Methodology and Data Collection for Historical Stud

Since this study is based on a historic event, the data collected in the study would be mostly derived from secondary sources, which are mainly published resources. Even so, biblical accounts and verses are treated as primary sources of data, because they can be interpreted to mean several messages. However, any biblical interpretation is treated as secondary data. After collecting this data, the study will use a systematic literature review methodology to analyse the data.


The publications used in this study were derived from various online libraries majorly, Google Scholar, Jstor and Research Gate. The researcher searched the term “The Curse of Noah and Slavery,” the results gave 57 publications on the same. However, these not all these publications met the criteria needed for this study. The study specifically used peer-reviewed articles, meaning that these publications have been subjected to various reviews and criticisms, which enhances their validity and authenticity. The authenticity and validity of a study are majorly dependent on the resources used, and therefore the researcher ought to use validated reports. When these filters were applied to the results, only 22 publications qualified through. These 24 publications, were categorised into three themes that summarised what they were talking about; these are, “Ham’s Mistake,” “Ham’s Curse and Black Slavery” and “The Current Interpretation of Ham’s Curse.” Ham’s Mistake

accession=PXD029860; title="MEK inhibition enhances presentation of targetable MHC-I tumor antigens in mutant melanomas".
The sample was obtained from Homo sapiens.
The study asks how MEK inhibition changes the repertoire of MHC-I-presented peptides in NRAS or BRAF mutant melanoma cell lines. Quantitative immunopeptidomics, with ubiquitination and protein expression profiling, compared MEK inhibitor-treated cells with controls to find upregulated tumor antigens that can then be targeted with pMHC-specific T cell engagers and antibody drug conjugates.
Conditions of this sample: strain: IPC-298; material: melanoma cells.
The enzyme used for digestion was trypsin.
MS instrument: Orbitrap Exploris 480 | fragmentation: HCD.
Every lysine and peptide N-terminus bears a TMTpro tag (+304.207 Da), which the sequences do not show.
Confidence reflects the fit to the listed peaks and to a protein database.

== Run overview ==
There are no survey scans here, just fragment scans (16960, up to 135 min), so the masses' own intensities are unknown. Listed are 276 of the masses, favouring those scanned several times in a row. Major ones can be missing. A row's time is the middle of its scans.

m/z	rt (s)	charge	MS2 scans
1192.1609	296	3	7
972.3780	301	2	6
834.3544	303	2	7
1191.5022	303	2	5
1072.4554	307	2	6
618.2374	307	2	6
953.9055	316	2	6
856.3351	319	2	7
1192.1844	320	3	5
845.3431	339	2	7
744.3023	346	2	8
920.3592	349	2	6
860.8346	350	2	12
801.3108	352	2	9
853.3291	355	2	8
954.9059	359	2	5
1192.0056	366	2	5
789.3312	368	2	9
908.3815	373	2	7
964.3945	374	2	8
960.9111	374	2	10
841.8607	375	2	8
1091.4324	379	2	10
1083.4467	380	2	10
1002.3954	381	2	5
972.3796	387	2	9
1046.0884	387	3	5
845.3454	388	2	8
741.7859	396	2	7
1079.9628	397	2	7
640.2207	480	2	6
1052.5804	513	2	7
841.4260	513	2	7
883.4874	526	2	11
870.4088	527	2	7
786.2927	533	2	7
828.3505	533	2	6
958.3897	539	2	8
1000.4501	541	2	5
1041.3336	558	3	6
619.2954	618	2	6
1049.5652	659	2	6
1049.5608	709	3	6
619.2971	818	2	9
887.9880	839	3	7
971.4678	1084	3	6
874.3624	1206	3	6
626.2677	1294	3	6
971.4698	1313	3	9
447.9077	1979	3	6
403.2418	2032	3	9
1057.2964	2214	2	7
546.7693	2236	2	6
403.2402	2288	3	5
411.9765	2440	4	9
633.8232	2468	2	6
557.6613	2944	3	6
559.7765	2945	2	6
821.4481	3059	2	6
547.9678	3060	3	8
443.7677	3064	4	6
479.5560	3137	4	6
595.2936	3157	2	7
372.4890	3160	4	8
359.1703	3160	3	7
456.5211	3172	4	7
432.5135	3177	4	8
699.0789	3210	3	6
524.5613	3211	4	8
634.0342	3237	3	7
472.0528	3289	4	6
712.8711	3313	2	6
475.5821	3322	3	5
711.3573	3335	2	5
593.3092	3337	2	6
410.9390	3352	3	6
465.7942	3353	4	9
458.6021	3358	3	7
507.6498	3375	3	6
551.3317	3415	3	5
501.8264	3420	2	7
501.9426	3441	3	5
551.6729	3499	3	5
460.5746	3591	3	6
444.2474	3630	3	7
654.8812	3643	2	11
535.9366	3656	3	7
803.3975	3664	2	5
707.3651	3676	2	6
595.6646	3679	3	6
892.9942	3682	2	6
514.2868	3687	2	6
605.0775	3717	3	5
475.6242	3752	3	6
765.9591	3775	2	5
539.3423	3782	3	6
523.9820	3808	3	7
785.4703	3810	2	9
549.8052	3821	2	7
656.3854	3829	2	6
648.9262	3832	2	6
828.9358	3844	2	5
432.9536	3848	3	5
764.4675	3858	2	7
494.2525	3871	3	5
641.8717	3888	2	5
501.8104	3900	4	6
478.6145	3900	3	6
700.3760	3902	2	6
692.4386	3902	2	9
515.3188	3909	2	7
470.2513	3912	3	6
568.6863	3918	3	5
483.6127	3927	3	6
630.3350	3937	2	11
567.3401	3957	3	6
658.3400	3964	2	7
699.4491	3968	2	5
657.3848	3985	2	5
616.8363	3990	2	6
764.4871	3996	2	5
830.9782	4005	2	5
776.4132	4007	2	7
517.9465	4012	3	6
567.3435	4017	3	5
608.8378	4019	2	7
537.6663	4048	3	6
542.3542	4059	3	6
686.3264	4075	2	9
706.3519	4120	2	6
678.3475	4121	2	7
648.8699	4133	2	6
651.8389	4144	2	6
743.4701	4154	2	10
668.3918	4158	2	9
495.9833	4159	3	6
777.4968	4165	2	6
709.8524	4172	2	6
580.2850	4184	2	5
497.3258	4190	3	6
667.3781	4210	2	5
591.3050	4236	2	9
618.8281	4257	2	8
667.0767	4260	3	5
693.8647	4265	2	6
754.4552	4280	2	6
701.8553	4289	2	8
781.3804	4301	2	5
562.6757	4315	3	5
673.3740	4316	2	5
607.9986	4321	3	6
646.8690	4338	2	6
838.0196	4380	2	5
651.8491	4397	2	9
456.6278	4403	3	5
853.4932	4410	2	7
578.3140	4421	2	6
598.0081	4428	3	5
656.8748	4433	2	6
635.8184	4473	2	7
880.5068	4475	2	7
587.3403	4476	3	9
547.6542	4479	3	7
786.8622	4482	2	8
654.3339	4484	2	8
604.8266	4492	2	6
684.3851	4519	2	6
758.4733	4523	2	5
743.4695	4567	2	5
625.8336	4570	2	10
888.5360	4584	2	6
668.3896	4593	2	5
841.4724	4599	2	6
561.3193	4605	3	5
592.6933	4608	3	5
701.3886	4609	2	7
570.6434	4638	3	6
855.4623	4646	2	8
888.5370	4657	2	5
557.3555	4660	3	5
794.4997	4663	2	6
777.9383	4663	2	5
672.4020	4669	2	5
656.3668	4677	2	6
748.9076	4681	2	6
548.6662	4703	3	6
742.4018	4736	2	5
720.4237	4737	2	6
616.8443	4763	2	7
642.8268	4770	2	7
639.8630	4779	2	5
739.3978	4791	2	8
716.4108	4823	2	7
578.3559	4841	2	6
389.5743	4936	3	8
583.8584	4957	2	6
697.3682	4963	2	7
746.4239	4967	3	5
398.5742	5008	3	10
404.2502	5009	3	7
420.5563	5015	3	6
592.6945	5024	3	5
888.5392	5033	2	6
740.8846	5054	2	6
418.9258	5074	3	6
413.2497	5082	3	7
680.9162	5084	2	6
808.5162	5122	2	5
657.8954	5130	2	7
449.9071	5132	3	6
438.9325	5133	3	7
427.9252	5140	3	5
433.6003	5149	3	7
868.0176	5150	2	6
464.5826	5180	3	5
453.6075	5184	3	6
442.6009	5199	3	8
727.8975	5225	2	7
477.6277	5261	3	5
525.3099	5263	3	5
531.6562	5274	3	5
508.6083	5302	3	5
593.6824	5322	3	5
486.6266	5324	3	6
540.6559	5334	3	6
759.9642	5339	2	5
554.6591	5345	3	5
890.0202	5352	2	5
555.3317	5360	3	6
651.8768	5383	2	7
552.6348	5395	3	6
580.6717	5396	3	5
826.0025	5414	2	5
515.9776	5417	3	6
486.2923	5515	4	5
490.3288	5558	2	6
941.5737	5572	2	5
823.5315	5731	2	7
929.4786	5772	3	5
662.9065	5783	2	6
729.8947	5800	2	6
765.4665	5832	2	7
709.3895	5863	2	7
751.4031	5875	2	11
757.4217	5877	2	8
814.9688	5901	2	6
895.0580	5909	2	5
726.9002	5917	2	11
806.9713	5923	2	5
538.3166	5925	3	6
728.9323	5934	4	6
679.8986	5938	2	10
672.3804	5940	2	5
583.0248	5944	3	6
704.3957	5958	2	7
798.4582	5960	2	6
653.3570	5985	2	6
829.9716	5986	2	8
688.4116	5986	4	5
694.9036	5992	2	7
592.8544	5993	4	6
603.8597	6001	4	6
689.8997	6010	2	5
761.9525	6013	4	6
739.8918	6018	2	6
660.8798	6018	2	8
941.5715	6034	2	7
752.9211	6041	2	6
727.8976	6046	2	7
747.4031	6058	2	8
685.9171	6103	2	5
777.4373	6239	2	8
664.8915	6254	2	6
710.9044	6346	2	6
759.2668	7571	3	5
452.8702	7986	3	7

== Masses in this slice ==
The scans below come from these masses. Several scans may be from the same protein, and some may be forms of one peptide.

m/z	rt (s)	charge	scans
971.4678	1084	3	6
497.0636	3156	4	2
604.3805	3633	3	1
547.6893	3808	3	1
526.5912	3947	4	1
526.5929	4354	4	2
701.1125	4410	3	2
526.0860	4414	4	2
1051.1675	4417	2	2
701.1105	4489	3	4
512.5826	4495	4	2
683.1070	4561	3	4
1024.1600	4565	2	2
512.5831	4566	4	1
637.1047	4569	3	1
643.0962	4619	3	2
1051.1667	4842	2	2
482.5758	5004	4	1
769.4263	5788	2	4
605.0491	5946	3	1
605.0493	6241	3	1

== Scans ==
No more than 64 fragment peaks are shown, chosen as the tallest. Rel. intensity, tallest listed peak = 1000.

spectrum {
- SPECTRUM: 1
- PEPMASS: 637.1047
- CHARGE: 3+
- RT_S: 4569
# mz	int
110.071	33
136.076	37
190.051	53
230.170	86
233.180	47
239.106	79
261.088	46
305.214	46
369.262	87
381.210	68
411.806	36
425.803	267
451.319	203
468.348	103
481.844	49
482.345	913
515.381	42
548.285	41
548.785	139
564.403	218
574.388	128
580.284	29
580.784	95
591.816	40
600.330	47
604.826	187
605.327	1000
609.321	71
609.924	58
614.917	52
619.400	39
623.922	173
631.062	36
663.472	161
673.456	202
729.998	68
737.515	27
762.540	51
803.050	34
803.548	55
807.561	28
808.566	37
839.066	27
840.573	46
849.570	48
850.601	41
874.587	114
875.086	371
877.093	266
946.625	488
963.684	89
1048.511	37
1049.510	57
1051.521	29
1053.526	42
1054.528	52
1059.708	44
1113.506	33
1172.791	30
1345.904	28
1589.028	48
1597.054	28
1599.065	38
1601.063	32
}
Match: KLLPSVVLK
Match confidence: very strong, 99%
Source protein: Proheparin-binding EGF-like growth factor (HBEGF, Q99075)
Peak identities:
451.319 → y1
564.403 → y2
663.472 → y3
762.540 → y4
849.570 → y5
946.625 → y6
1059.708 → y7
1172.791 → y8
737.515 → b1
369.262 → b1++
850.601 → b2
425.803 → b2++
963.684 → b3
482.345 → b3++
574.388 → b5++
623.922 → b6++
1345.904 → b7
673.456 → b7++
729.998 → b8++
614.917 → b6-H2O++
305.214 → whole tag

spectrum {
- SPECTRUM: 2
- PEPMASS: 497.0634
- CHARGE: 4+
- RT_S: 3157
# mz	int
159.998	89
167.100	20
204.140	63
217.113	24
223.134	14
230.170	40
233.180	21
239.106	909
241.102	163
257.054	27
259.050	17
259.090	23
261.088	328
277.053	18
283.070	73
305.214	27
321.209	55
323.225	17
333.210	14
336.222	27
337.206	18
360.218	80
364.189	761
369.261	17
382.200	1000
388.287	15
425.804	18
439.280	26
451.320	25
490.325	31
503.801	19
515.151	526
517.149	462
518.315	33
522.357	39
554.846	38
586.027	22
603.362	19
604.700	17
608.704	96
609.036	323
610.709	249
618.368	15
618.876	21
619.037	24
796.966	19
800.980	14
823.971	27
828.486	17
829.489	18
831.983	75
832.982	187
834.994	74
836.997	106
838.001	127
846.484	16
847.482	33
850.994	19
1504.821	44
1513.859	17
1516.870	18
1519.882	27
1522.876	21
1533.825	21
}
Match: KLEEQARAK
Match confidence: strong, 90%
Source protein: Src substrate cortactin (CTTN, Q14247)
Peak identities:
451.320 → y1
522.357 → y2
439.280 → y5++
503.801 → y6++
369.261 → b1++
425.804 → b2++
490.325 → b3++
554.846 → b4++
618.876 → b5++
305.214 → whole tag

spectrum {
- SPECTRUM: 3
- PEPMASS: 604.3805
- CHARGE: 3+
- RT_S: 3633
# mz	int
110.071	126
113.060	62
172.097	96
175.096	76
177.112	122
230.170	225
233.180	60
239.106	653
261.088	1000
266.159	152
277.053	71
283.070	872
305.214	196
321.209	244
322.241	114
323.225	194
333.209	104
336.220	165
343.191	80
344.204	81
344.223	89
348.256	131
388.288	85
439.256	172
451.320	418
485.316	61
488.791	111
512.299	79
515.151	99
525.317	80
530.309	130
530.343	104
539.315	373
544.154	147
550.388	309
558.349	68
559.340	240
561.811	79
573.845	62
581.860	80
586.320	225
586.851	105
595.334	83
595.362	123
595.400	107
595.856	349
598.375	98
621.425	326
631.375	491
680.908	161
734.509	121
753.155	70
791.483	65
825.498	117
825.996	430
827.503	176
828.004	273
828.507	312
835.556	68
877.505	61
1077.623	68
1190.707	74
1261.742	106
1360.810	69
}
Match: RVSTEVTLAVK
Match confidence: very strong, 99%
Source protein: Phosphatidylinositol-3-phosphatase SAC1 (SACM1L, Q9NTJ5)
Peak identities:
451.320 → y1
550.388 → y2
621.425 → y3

In a normal circumstance, any biblical verse can be subjected to various explanations; most of these explanations assume that Ham did something to his father more than just looking at it as stipulated in the Bible. Most scholars argue that looking alone is not enough to give someone such grave punishments. Among the sexual illegalities of Mesopotamia as inscribed in a first-millennium BCE collection of Omen referred to as Summa Alu. In the publication it is written if a man continuously gazes at his woman’s vagina, they will have good health, and will lay his hands on what they desire. The doctrine also adds that if a man is with a woman while facing each other, she would occasionally stare at his penis. Guinan who published these omens retains that in these doctrines the act of seeing is perceived to be an act of taking. Real power is deployed by people who look at the other. To be subjected to one’s look renders the victim vulnerable and exposed, which could imply that this could be a break of the boundary. Such an expression undermines one’s dignity and control. So far, this material has not been applied in explaining the Ham’s incident with his father. However, if one is to use Guinan’s interpretation of the text is right, then it can help to define the grievous nature of the acts of Ham, and why he was punished to slavery. If at any point looking at another person’s gonads will give the perpetrator mastery and control, then the respective biblical punishment for such action could lead a loss of one’s control also, which in this case is servitude. Whether Guinan’s explanations are right or wrong, the omens explicitly indicate the power of the act of staring at another person’s gonads in the Mesopotamian era; this explanation can lay the necessary framework of explaining the at least one feature of the biblical account, and that involves around what Ham did to his father.